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Today’s cars come with very sophisticated technology, including live navigation with traffic and obstacle reports, collision avoidance systems, cell phone integration and wireless connectivity. Automakers are now investigating how they can leverage this technology to communicate any vehicle issues to vehicle owners. The OnStar system already reports vehicle concerns. These are collected from the vehicle itself and relayed via e-mail to both the owner and the dealership. These reports serve as a warning device to vehicle owners that their vehicle needs attention. Typically, these notifications revolve around regular maintenance, triggered by odometer readings, tire inflation pressures and other common indicators. But what if these connected cars could actually serve as notification centers? Or, better yet, receive actual updates to correct problems? The answer is -- they can. Tesla already does this.
One of the biggest challenges in implementing a recall is identifying and notifying vehicle owners. Manufacturers and dealers do send notifications. However, the sad fact is that frequently these are delivered to a previous owner; thrown in the trash unopened; or are viewed with skepticism by consumers. Some even believe the recall notice is simply a trick to get them into the dealership just to be upsold on additional services.
Just as a vehicle’s “check engine” light notifies consumers that there is an issue which needs addressing, the vehicles of today could apparently be equipped with some sort of integrated notification method that manufacturers could push to the vehicle when a recall is issued. Since the message is actually pushed to the vehicle itself, it should then reach the current owner. We all know how irritating it is to constantly see warning lights on the vehicle console. One would think that consumers would take note and, at the very least, visit the dealership to diagnose the problem.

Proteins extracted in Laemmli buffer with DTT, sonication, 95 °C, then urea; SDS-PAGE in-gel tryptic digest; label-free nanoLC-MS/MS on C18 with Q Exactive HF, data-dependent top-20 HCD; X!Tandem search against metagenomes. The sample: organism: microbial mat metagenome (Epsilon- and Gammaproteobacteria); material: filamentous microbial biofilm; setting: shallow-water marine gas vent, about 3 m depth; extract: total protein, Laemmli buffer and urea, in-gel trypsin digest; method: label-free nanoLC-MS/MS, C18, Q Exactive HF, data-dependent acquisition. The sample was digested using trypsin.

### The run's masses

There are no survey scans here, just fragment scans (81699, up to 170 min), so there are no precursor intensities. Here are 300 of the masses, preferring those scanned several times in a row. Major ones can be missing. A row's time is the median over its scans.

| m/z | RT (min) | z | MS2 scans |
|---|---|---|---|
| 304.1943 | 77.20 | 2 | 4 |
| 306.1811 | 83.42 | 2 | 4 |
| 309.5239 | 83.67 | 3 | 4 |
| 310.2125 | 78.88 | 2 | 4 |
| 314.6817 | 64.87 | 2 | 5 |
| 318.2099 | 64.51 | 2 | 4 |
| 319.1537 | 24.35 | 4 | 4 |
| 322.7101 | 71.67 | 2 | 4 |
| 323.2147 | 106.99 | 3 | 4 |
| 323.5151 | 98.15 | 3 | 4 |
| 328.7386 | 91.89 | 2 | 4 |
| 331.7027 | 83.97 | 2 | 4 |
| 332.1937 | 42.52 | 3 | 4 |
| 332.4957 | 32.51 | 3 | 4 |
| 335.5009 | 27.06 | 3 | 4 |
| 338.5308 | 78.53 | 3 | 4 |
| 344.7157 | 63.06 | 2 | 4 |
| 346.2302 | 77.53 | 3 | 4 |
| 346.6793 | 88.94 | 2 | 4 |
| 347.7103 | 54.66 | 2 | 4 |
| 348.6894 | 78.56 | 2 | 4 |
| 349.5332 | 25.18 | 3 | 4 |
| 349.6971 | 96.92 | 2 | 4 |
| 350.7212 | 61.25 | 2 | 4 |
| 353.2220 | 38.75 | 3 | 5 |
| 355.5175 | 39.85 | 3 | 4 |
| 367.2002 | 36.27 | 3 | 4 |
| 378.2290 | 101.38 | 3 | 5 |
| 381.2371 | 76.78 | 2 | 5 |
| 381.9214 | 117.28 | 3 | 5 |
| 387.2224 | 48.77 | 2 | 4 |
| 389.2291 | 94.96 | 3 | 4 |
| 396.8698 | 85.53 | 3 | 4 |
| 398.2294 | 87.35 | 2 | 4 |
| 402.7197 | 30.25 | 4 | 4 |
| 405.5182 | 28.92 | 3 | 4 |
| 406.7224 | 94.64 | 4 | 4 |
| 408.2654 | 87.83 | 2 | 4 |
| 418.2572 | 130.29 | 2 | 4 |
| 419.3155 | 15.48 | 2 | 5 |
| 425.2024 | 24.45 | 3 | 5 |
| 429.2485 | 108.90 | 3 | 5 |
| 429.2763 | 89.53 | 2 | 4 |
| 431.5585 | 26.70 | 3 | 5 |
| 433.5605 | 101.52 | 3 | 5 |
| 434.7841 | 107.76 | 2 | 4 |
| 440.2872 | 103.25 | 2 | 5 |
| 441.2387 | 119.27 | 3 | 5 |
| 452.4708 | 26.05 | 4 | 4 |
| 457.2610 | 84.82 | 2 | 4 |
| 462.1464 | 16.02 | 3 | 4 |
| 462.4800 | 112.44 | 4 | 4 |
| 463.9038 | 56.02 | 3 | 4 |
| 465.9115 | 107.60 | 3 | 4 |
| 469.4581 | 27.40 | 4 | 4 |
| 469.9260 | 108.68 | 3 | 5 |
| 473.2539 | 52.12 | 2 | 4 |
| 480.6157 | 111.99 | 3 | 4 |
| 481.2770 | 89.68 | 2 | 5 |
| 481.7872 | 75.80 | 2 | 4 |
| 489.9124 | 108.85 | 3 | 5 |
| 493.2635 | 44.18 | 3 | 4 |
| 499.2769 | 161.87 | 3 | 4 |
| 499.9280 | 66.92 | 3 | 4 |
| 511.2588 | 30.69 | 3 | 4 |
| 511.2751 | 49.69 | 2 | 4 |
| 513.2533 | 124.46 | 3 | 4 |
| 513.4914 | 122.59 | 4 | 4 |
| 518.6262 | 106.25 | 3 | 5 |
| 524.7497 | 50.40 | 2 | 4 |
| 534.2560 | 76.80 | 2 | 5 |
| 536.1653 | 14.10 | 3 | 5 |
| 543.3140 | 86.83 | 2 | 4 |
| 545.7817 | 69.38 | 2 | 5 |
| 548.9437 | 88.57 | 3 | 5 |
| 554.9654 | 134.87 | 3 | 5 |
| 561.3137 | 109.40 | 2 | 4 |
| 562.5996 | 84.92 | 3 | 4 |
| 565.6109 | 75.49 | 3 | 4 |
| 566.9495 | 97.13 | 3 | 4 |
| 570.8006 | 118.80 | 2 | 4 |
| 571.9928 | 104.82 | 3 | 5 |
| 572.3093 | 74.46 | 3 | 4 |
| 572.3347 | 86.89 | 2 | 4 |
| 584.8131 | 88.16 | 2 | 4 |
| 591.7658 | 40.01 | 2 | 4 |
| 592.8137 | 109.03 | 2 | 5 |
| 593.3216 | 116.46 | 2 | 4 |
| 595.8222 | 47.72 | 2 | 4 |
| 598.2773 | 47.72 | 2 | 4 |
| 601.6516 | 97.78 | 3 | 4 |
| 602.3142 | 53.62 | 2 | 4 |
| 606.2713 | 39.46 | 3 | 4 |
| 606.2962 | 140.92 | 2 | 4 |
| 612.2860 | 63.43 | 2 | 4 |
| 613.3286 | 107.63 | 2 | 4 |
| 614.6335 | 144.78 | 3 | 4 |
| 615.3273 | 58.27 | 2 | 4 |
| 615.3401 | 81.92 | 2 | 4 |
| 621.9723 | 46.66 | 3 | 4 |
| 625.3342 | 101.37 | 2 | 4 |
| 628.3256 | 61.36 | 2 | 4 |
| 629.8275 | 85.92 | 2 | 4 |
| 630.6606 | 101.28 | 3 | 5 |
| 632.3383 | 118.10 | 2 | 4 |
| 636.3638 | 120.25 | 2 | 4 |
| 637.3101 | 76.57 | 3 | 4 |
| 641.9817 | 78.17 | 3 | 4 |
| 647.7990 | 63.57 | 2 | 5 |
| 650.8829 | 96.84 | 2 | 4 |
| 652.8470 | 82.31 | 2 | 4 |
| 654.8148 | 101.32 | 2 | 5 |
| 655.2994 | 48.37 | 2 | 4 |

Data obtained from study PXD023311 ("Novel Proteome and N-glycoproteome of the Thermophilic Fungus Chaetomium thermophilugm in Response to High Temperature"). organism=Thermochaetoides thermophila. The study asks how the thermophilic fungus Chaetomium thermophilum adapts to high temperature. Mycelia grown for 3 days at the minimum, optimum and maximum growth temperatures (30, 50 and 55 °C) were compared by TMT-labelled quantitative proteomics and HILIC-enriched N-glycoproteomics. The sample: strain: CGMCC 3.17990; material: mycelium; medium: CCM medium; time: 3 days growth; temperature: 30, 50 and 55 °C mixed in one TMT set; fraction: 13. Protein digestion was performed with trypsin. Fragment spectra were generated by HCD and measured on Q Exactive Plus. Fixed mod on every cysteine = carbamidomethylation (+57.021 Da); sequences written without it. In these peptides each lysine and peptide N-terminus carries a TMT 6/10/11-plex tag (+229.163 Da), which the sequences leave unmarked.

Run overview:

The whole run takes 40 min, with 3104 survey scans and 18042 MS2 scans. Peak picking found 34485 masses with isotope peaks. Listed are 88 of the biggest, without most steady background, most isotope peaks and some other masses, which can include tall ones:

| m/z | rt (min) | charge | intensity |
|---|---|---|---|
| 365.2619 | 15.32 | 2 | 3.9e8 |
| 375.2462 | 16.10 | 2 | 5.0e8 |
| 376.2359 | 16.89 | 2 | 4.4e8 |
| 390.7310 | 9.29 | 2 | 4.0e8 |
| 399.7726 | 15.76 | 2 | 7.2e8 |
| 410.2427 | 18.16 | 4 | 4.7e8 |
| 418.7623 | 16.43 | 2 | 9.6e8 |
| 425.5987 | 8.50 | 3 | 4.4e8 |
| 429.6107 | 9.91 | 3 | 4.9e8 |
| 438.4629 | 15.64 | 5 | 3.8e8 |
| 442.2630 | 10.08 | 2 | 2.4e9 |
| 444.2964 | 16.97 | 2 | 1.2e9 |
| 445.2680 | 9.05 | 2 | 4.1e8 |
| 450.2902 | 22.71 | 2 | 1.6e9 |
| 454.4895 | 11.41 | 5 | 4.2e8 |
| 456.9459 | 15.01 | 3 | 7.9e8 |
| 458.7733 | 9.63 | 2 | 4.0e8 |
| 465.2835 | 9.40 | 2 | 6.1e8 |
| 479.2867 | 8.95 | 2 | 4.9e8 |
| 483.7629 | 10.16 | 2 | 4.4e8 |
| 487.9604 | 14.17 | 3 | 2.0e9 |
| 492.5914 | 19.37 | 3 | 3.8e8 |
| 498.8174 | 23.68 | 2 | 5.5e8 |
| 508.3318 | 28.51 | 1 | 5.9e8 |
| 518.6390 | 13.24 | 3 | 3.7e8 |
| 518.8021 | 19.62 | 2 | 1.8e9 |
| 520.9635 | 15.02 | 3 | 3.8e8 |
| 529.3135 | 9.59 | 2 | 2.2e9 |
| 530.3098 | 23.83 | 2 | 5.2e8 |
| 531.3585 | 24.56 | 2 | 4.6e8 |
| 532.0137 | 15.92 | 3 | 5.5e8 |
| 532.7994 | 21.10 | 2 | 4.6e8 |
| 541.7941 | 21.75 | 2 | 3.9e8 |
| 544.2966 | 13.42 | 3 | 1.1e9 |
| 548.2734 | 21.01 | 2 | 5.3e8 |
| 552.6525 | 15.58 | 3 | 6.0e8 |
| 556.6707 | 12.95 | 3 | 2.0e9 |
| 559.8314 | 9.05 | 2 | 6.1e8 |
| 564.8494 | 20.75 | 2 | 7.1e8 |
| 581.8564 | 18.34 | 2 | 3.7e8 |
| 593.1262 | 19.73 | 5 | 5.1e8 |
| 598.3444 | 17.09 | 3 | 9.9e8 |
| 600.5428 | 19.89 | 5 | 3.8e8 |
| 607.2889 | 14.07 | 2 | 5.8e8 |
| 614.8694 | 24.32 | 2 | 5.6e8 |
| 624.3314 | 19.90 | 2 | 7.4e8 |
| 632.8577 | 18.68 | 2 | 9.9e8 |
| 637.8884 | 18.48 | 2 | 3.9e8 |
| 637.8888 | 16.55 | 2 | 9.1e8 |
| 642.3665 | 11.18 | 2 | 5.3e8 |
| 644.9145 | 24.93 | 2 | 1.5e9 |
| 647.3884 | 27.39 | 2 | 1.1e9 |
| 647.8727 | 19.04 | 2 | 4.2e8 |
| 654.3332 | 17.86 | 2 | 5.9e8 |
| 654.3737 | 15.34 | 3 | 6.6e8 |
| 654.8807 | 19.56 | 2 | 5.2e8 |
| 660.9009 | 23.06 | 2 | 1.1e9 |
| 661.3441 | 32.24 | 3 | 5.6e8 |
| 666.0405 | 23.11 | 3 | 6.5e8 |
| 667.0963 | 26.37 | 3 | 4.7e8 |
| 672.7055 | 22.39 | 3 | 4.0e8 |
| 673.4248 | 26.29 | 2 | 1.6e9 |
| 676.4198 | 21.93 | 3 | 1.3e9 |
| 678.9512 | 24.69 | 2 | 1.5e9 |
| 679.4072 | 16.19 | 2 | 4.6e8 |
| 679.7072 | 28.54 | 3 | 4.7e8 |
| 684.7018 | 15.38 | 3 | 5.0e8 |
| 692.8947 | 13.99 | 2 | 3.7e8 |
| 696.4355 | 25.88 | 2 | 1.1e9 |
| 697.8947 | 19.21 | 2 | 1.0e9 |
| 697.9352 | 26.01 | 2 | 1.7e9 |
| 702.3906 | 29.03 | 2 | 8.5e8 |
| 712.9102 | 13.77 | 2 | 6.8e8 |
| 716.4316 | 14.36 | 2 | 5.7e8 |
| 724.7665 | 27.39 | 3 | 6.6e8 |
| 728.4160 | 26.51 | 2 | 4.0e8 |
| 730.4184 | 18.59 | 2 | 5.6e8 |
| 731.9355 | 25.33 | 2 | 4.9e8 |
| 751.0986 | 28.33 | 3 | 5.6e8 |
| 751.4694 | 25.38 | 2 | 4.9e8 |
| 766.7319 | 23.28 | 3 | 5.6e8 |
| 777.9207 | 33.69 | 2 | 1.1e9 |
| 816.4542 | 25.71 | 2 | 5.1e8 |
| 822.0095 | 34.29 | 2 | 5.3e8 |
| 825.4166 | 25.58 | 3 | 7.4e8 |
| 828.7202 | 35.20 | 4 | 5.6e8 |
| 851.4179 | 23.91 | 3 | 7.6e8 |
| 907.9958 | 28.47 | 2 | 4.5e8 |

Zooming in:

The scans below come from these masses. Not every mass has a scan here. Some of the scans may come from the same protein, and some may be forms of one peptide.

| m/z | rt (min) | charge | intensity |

A recent article in Digital Trends states that this is in fact possible. Automakers are actively investigating how to implement this technology while ensuring that data security measures are in place. According to Colin Bird, a Senior Analyst for IHS Automotive, the ability for manufacturers to notify and/or push updates to vehicles could have significant benefits for automakers including reduced warranty costs, an increase in overall completion rates and improved customer satisfaction. The article states that this could in fact add up to an estimated $2.7 billion savings, and up to $35 billion by 2022, using estimates of over 152 million connected cars sold globally.
It’s all but certain that this feature will roll out as vehicles get more connected. While it’s one thing for a vehicle’s computer system to report tire pressure and trigger regular maintenance notifications, it’s quite another for that computer to detect a cracked hose, or a problem with the braking system. That being said, in time, it seems that all of a vehicle’s components will be monitored and we will have the ability to detect issues before they become major concerns. Of course, data privacy concerns and data encryption to prevent vehicle hacking are topics that will have to be addressed before this type of system is rolled out on a large scale. However, it would seem that this notification system integration could help ensure that all owners of vehicles affected by recalls are notified and would perhaps be more likely to take heed. It’s not quite so easy to throw your vehicle technology into the trash as it is a mail piece, or to ignore warning lights. So, consumers could well be more motivated to visit their dealer to correct whatever issues are present.